thorough data quality assessments in a timely manner Completing  thorough site visits Conducting  Improving (See management of PMTCT commodities pages 5–15.)  This report recommends actions to address these issues. The recommendations include providing training to PMTCT implementing partners and service providers; requiring that mission staff perform and document adequate data quality assessments and site visits; completing a staffing study of the program; investigating and resolving the problem of commodities with short shelf lives that were issued to PMTCT service providers by the Tanzanian Medical Stores Department. (See pages 9–15.)  Management comments are included in their entirety in appendix II.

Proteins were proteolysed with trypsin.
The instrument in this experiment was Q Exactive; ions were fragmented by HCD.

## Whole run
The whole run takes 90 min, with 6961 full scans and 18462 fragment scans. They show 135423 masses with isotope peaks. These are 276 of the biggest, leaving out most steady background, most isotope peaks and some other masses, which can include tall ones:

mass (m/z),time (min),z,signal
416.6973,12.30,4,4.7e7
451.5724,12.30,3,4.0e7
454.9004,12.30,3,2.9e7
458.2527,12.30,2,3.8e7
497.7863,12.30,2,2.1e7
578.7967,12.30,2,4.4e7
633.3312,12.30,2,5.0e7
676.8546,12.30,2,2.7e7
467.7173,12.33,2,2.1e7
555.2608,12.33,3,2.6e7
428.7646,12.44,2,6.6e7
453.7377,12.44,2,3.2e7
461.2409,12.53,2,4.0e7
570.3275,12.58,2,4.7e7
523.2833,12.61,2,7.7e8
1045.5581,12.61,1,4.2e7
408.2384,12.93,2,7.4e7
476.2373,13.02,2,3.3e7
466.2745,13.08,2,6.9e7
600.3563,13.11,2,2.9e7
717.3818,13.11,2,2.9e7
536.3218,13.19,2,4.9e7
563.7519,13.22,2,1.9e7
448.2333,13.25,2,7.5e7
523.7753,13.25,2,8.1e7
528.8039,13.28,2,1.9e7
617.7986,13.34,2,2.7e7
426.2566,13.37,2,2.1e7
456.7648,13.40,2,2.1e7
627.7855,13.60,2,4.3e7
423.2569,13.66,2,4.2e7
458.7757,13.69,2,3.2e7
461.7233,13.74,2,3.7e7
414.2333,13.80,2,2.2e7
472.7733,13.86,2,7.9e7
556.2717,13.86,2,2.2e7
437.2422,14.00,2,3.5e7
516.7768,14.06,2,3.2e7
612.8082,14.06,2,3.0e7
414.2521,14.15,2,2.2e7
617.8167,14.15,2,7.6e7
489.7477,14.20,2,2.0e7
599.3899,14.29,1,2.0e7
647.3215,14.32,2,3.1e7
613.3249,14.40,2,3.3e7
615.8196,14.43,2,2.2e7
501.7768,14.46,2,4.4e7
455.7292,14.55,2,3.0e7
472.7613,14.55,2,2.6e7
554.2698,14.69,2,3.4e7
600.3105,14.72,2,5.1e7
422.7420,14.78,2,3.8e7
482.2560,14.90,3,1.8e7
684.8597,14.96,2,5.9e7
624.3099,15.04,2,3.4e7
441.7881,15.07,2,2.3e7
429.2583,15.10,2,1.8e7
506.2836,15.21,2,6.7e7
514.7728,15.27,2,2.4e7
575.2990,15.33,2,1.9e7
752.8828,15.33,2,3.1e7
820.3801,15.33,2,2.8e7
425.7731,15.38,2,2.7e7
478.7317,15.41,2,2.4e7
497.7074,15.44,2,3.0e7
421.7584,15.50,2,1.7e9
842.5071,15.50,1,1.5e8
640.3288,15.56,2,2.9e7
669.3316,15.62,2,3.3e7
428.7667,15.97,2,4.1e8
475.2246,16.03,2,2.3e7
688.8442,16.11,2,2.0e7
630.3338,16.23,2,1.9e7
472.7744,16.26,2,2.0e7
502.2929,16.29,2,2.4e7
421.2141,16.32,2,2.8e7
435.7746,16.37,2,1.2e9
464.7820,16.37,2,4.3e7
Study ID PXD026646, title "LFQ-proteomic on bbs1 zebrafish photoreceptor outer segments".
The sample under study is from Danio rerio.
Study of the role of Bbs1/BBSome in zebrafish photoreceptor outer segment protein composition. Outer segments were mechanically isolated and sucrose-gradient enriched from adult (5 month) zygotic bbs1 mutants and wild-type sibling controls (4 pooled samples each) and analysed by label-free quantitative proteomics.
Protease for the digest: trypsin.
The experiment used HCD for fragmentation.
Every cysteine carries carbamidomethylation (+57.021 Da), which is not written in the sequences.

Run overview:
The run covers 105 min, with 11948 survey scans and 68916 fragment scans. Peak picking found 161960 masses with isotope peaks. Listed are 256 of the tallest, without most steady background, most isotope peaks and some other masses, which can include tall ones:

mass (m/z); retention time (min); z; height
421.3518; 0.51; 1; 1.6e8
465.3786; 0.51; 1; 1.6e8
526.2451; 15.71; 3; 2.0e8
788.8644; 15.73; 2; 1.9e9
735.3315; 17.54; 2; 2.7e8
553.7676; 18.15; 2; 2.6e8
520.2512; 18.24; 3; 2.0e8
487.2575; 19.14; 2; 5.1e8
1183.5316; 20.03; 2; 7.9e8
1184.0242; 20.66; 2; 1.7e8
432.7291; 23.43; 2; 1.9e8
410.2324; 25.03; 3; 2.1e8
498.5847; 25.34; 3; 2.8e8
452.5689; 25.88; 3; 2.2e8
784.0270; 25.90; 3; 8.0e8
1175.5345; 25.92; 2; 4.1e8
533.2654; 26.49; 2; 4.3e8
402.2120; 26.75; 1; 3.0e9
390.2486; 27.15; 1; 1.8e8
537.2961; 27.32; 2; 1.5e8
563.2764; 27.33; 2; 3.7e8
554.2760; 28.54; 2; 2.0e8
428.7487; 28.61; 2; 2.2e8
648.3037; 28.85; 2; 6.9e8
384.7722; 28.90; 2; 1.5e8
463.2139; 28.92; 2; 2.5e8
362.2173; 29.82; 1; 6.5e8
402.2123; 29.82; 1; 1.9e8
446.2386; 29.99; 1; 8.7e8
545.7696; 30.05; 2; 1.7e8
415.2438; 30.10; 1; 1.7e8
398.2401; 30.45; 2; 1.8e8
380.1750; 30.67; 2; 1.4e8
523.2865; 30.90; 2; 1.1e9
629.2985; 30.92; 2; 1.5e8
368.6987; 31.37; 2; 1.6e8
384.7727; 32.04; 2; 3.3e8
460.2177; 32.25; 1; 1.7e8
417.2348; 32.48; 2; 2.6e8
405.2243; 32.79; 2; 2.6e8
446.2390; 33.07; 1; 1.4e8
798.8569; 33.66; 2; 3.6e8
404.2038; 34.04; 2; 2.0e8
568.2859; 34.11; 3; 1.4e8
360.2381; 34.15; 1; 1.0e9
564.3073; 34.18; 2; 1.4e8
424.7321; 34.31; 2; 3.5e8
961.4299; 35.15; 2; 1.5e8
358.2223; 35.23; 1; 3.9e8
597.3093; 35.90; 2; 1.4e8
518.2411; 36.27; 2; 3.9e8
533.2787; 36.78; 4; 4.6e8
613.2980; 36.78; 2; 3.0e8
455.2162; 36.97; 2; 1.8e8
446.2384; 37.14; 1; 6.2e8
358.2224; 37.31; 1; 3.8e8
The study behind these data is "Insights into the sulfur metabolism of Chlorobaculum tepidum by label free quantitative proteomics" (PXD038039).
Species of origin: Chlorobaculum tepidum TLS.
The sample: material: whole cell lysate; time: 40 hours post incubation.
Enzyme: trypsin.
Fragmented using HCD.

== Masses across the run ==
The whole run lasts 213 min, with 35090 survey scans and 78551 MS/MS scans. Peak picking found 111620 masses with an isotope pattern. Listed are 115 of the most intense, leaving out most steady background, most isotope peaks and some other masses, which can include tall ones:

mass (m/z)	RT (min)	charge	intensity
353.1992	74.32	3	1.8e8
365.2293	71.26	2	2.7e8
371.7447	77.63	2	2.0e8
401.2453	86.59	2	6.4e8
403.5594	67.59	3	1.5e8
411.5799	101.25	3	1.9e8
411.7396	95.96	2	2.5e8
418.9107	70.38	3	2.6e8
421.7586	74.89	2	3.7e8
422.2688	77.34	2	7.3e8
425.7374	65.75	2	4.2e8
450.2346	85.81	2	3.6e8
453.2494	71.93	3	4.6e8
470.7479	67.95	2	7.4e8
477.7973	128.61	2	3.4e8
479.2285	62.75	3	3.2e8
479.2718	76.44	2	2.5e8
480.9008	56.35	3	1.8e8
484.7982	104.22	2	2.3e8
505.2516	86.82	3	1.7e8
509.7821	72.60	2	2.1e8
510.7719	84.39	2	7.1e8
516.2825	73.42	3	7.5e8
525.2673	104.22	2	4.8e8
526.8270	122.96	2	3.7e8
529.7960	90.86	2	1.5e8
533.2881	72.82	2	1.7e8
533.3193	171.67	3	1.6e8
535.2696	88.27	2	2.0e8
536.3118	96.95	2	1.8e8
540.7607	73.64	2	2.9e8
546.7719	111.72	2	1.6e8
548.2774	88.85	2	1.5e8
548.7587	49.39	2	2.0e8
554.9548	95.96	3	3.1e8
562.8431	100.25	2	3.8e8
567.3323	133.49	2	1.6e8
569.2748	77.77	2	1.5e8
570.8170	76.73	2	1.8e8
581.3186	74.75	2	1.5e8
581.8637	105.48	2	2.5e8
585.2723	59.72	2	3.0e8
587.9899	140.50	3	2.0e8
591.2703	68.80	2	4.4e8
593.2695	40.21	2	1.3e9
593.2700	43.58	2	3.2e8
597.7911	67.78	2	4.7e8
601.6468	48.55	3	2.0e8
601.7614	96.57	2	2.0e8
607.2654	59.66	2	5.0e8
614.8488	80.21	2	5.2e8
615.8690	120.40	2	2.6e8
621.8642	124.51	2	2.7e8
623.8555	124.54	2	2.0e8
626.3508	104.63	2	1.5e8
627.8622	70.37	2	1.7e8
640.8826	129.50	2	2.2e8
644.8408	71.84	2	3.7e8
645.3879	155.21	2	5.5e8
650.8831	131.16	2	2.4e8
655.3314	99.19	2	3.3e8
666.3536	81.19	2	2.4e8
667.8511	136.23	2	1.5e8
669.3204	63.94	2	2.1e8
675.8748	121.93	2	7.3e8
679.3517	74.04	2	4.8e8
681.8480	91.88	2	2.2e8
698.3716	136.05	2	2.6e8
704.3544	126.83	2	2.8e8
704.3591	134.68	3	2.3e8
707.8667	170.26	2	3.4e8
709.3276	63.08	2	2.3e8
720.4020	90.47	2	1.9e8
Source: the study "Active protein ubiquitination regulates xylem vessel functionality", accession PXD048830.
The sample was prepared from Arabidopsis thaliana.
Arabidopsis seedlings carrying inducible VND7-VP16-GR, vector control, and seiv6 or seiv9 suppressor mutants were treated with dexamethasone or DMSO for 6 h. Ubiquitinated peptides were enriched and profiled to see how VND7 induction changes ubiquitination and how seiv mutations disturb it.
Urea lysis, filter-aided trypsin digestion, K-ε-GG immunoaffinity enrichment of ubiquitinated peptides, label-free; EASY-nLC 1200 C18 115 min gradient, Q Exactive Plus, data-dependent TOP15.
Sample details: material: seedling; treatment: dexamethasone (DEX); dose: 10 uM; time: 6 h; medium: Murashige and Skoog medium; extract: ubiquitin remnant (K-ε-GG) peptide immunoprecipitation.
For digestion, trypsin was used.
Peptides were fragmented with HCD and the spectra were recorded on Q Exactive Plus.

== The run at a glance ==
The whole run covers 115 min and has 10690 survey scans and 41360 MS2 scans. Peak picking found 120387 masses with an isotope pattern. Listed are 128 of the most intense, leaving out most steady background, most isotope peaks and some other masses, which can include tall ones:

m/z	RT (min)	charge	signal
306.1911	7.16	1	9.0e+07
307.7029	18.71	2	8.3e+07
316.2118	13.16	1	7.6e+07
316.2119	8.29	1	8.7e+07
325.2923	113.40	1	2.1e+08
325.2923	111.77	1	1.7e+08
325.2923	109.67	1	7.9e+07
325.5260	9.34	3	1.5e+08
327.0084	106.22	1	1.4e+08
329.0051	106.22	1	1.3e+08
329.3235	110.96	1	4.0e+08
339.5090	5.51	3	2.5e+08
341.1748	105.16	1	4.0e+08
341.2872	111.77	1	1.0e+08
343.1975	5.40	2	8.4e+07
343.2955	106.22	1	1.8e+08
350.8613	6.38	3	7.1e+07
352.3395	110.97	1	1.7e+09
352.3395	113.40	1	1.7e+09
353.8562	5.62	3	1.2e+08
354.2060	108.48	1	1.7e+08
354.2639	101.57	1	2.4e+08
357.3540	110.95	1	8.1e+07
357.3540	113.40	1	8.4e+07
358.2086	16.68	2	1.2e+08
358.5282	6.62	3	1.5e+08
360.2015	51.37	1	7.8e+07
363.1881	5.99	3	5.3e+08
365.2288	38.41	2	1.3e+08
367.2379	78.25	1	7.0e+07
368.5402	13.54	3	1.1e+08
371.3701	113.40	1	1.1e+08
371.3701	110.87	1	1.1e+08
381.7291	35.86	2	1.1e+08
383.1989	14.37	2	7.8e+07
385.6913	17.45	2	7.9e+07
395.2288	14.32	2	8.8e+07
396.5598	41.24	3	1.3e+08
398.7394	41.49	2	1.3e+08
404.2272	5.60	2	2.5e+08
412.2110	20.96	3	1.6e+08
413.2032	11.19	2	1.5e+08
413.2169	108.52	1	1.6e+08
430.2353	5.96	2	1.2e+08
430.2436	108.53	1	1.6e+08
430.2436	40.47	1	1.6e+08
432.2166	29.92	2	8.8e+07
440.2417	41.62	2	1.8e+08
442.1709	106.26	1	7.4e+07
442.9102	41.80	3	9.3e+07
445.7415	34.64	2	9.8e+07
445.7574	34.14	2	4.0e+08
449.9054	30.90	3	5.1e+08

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BACKGROUND  Since its inception in 2003, the President’s Emergency Plan for AIDS Relief (PEPFAR) has made significant progress in combating HIV/AIDS (human immunodeficiency virus/acquired immunodeficiency syndrome) throughout the world. Combining $18.8 billion in funding and an integrated approach that includes prevention, treatment, and care, PEPFAR has supported life-saving antiretroviral treatment for 2.1 million people and care for over 10.1 million through September 2008. To build upon these achievements, President George W. Bush signed legislation in July 2008 authorizing up to $48 billion over the next 5 years to continue the U.S. Government’s global efforts against HIV/AIDS, tuberculosis, and malaria. Tanzania is one of 15 focus countries under PEP FAR.2  USAID/Tanzania’s current program strategy for the prevention of mother-to-child transmission (PMTCT) began in 2004 and runs through 2014. For FY 2008, USAID/Tanzania reported planned funding of $13.8 million for the PMTCT program, awarded to 12 implementing partners under a variety of agreements.  Mother-to-child transmission remains the leading source of HIV infections in children, and providing PMTCT services remains an essential challenge. With more than 1.5 million births annually and 8.2 percent HIV prevalence at antenatal clinics, approximately 123,800 HIV-positive women deliver exposed infants annually in Tanzania. Assuming a 35 percent transmission rate without intervention, an estimated 43,300 children will become infected with HIV each year. About 98 percent of pregnant women attend antenatal clinics at least once. The clinics provide an excellent opportunity to prevent pediatric HIV infections by offering care and antiretroviral therapy for HIV-positive women and their families.  The Government of Tanzania has expanded PMTCT services from 5 sites in FY 2004 to 1,347 sites in FY 2007, of which 1,022 (74 percent) receive direct support from the U.S. Government. According to the Office of the Global AIDS Coordinator’s FY 2008 Semiannual Progress Report, 318,630 pregnant women (44 percent of those attending antenatal clinics and labor and delivery wards in Tanzania) received counseling and testing services, and 15,550 (26 percent of all estimated HIV-positive pregnant women in Tanzania) received antiretroviral prophylaxis for PMTCT at U.S. Government-funded sites. The reported acceptance of counseling and testing at antenatal clinics has increased from 86 percent to 98 percent, as routine counseling and testing have become more widely implemented.  Among all health facilities in Tanzania, the proportion of those providing PMTCT services has increased from 12 percent to 25 percent. However, despite the considerable expansion of PMTCT activities, only 30 percent of all HIV-positive women                                                 2 The 15 focus countries consist of 12 countries in Africa (Botswana, Côte d’Ivoire, Ethiopia, Kenya, Mozambique, Namibia, Nigeria, Rwanda, South Africa, Tanzania, Uganda, and Zambia) and 3 other countries (Guyana, Haiti, and Vietnam). More than 50 percent of all prenatal infections (an infection caused by HIV that can be passed from a mother to her baby) occur in these focus countries.